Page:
“If marriage is not in your cards, we can be friends and call it quits right now before it goes any further,” said Denise on the first date. “I figured if we left dinner and he never called me again, I’d be fine. … But he did call me again.” “Right away,” says Lafayette.
Southeast D.C. – Denise Rolark Barnes, 67, and Lafayette Barnes, 73, tell different tales about the first time they met one another. Lafayette recalls Denise “stalking” him at Georgetown Law Library, where he did his international affairs homework every weekend. Denise was enrolled at Howard Law School back then in 1978.
“She’d come into the library looking for me. She had a little cute afro. I’m trying to get my work done,” says Lafayette. “She came over to start the conversation. Now once or twice is okay, but every time she came to the library, she made it a point to stop by when I was doing my work.”
Denise remembers differently. She says Lafayette stood out in a crowded club, Hogate’s in Southwest.
“[Lafayette] evidently traveled because it was not an American [suit],” says Denise.
The Nehru, blue, plaid leisure suit with a belt on the side was tailormade in Kenya. That suit was one of many foreign pieces that Lafayette collected during travels to nearly six countries at the time.
Denise was Afrocentric herself as her afro was picked out that night.
“I said, let me check her out. Maybe she’s got some soul inside that afro. That’s how we met,” says Lafayette, who also wore his hair naturally in an afro.
On the first date, Denise made it clear to Lafayette that she was ready for a serious relationship.
“I told him from the very beginning, if marriage is not in your cards, we can be friends and call it quits right now before it goes any further. I figured if we left dinner and he never called me again, I’d be fine, he’d be fine, and we could move on,” says Denise. “But he did call me again.”
“Right away,” says Lafayette. One year later, the two were married in 1985.
About five months later, Lafayette Barnes IV was born at MedStar Washington Hospital Center. During the child delivery, Denise’s father, Calvin Rolark Sr., was rushed to the same hospital, due to a heart attack.
In 1994, Calvin passed away from cancer at Howard University Hospital.
Calvin, an activist and editor, founded The Washington Informer newspaper to focus on positive narratives in the Black community back in 1964.
Denise decided to continue running the paper and became publisher.
“I realized I was prepared for what [my father] wanted me to do,” says Denise.
Denise says her memories of her father as a husband were formidable.
“My mother and father married, had me, and I think, maybe two years, three years later, they were divorced. I don’t have any memories of that time or at least any good memories of that time,” she says.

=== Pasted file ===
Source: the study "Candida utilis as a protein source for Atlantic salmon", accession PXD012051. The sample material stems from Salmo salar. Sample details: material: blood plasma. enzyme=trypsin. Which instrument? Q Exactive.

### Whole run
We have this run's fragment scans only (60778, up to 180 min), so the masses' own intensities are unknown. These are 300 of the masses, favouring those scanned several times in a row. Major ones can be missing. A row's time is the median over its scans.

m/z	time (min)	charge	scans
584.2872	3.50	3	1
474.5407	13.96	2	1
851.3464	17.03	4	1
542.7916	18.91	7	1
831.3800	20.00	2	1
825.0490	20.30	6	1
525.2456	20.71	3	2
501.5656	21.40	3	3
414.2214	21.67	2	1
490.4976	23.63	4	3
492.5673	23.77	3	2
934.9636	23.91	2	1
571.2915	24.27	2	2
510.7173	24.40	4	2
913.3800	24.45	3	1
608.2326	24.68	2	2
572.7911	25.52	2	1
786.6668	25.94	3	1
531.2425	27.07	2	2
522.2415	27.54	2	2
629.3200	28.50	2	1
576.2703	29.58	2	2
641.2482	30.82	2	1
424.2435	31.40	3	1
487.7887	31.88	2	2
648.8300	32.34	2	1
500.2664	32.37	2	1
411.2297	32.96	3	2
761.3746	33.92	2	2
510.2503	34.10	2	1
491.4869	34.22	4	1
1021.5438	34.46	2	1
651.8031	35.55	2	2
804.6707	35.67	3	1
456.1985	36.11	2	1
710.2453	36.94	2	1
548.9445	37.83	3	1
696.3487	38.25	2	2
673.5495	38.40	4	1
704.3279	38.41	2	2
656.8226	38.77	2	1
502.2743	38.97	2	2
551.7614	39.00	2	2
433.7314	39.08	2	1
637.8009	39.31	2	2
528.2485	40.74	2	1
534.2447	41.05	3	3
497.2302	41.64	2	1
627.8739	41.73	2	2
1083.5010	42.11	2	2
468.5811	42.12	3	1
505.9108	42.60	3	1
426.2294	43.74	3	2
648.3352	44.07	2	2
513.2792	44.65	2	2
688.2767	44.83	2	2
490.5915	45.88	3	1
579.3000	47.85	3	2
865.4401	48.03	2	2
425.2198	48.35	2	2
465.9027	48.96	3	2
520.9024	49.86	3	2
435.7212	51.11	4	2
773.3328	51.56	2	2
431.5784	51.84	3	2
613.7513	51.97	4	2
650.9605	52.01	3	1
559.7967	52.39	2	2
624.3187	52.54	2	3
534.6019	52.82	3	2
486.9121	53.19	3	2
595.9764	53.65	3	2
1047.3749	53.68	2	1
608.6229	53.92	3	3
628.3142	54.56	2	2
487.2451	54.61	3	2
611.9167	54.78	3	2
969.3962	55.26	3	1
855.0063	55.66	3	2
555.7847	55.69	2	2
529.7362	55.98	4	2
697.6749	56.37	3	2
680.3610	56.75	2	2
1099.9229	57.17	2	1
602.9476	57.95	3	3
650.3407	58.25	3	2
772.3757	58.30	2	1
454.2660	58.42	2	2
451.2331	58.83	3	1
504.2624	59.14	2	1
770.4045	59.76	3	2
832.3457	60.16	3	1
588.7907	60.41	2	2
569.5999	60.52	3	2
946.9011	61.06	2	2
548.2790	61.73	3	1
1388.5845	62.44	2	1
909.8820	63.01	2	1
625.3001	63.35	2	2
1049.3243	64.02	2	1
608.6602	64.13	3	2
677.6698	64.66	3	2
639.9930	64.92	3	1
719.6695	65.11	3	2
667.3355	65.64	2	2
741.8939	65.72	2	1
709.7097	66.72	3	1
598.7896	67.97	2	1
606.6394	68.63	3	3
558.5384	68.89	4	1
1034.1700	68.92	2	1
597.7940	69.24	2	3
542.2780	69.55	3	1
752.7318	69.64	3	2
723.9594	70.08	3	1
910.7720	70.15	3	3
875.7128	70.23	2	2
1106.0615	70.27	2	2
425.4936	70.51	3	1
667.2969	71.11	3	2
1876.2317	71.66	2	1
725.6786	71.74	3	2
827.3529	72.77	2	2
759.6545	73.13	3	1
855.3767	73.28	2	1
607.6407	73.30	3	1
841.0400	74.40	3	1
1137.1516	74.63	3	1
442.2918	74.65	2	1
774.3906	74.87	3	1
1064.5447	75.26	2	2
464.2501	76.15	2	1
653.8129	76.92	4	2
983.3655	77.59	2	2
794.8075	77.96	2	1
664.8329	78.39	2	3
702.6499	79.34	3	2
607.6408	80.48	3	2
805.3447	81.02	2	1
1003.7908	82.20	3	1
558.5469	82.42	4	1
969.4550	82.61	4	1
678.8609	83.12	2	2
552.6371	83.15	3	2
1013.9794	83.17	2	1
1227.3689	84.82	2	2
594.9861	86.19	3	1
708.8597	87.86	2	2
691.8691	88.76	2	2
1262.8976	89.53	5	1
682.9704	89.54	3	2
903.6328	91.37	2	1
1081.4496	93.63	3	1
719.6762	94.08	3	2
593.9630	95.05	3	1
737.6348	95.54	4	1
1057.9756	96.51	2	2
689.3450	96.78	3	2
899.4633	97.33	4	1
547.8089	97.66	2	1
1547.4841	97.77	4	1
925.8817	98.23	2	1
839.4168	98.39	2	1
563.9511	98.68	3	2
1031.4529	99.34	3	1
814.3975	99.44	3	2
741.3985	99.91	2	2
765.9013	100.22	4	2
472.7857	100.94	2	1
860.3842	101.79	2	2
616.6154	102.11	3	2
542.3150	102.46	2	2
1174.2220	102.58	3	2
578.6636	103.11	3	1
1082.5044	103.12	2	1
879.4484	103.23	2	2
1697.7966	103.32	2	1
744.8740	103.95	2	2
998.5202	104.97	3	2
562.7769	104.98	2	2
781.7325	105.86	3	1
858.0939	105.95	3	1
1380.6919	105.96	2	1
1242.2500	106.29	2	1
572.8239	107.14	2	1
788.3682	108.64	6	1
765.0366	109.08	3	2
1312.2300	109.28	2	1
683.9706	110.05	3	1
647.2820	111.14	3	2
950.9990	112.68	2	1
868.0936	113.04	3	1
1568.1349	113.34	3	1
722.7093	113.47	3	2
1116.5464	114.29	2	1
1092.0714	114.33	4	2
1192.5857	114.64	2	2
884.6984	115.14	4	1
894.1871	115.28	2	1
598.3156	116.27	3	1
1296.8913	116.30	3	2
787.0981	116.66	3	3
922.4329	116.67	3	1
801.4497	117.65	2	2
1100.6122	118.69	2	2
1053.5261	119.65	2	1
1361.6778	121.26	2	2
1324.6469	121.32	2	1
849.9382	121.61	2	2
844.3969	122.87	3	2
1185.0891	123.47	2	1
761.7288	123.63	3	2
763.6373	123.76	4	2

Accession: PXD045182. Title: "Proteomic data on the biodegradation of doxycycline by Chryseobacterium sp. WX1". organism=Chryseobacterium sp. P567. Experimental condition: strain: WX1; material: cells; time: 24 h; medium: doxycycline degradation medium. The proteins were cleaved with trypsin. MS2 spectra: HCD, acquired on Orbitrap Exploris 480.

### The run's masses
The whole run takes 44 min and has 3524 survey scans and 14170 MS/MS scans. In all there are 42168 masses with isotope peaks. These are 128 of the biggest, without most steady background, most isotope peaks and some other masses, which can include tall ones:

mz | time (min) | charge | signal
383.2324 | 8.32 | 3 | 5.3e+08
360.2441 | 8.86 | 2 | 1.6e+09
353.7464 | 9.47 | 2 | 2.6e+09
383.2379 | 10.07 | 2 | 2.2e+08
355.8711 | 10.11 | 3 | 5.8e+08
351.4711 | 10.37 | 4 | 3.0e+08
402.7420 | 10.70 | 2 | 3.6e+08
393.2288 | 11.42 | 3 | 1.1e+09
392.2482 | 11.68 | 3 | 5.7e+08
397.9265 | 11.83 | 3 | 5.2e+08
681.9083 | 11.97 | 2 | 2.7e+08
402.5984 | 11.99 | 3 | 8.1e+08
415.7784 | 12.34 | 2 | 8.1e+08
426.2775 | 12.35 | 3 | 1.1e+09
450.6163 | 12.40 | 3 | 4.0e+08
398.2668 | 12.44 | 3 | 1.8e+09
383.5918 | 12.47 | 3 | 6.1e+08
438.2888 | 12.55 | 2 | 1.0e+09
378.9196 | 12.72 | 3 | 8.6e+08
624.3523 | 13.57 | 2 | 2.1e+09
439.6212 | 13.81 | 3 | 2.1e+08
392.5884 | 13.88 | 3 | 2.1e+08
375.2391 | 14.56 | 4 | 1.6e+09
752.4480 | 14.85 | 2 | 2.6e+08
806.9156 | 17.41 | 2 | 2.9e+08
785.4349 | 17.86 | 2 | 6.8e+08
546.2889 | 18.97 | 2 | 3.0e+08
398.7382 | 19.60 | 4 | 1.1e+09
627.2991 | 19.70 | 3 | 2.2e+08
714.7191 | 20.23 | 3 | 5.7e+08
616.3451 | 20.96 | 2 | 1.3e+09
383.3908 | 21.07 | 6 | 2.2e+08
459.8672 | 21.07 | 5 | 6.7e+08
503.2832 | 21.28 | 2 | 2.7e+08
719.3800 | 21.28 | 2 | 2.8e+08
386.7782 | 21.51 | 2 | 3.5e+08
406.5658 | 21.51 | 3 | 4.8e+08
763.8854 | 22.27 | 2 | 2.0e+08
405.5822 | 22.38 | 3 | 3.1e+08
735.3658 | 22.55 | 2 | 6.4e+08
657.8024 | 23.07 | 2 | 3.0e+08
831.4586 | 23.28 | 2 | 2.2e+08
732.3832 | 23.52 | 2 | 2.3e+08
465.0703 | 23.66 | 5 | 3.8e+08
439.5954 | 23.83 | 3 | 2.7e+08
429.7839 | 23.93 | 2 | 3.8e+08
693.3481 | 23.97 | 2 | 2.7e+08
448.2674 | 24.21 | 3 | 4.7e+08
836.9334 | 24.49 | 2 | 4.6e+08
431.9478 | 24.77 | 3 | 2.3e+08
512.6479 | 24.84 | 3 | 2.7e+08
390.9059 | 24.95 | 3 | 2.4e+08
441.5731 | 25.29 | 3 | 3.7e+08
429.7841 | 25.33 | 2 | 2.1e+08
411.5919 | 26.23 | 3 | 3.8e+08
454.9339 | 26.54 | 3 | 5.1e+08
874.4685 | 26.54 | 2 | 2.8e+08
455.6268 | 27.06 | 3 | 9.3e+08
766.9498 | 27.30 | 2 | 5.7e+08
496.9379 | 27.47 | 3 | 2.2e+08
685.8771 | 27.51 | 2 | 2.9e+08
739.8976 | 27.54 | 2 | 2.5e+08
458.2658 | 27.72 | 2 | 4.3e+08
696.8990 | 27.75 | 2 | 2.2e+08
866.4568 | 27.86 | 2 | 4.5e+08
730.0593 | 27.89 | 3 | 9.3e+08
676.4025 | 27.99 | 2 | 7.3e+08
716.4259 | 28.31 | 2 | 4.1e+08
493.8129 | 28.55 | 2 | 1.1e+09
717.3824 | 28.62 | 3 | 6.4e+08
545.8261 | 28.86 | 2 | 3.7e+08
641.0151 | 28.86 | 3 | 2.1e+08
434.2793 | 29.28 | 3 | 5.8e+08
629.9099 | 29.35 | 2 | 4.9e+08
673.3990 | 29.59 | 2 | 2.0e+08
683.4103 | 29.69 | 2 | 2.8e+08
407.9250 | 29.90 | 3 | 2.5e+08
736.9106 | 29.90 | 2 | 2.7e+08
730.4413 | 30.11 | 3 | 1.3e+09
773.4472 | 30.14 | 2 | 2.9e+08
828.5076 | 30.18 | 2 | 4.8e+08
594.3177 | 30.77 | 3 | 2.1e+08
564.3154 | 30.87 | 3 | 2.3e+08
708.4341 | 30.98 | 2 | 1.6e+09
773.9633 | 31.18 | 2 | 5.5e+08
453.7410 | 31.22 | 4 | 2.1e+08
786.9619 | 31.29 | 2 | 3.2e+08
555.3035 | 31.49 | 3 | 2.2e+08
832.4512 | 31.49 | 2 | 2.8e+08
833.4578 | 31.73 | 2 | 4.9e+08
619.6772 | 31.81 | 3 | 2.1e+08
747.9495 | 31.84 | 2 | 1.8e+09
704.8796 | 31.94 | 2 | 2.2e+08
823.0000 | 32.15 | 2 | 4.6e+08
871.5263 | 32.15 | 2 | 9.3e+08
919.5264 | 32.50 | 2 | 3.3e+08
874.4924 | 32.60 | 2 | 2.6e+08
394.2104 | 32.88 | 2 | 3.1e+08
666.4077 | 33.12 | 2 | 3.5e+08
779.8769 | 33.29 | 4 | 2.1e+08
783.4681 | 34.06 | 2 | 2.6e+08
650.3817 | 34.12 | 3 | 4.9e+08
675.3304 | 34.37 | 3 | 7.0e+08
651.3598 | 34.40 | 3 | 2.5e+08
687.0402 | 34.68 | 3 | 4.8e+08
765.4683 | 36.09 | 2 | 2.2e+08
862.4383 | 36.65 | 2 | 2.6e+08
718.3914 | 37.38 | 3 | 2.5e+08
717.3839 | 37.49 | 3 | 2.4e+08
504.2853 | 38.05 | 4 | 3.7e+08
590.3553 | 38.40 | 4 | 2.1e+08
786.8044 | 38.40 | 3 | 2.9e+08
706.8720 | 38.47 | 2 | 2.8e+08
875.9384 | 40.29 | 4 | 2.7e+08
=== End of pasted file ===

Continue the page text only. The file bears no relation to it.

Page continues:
Both parents remarried.
Calvin married Wilhelmina Rolark, Ward 8 Councilmember who served four consecutive terms, for 27 years until he passed away.
“I knew that they loved each other. I viewed it as a really great partnership. And so that meant a lot to me, you know, you have the love, but a partnership is really important.”
A good partnership means communicating “feelings about becoming a parent, owning a home, where you want to live, jobs, all that kind of stuff,” she says.
Lafayette says that he didn’t have any strong examples of marriage.
“My mother and father divorced when I was in kindergarten. So, I never grew up in a household, except when I was very young, where they both were in the house together. I didn’t have direct learning experiences,” he says.
Instead, television shows were examples of healthy two-parent homes such as The Jeffersons, The Cosby Show, Good Times, and Fresh Prince of Belair.
Despite his parents’ split, Lafayette was committed to raising children in a “joint household.”
“Our children know that it’s important to have a dad and a mother that work together. Yes, we have some hard times, but most of the time we have good times,” he says.
The two have raised Lafayette Jr. and Desmond Barnes. Denise is also a bonus mom to Nefertiti and credits Wilhelmina for being a great example.
In 1986, Denise and Lafayette gave birth to a girl, who passed shortly after birth. The couple planned on the name Makeda Grace Barnes – Makeda is a biblical and African name and Grace after Lafayette’s late mother. (Desmond is named after Desmond Tutu, a cleric who relentlessly fought to unite races and end the racist system of apartheid in South Africa.)
Denise and Lafayette say some of the fondest family memories are traveling – the first international family trip was South Africa. The family plans to return to South Africa later this year.
Lafayette says although the initial attraction to Denise was physical (her ‘fro), marriage is about more than that.
“Real love and marriage is a commitment that comes from within. So, there’s not just a physical attraction, but now it’s the internal attraction. It’s Denise’s spirit that keeps me together and happy,” says Lafayette. “I’m happy and she’s nappy because she still has hair. I don’t. Like my dad joke?”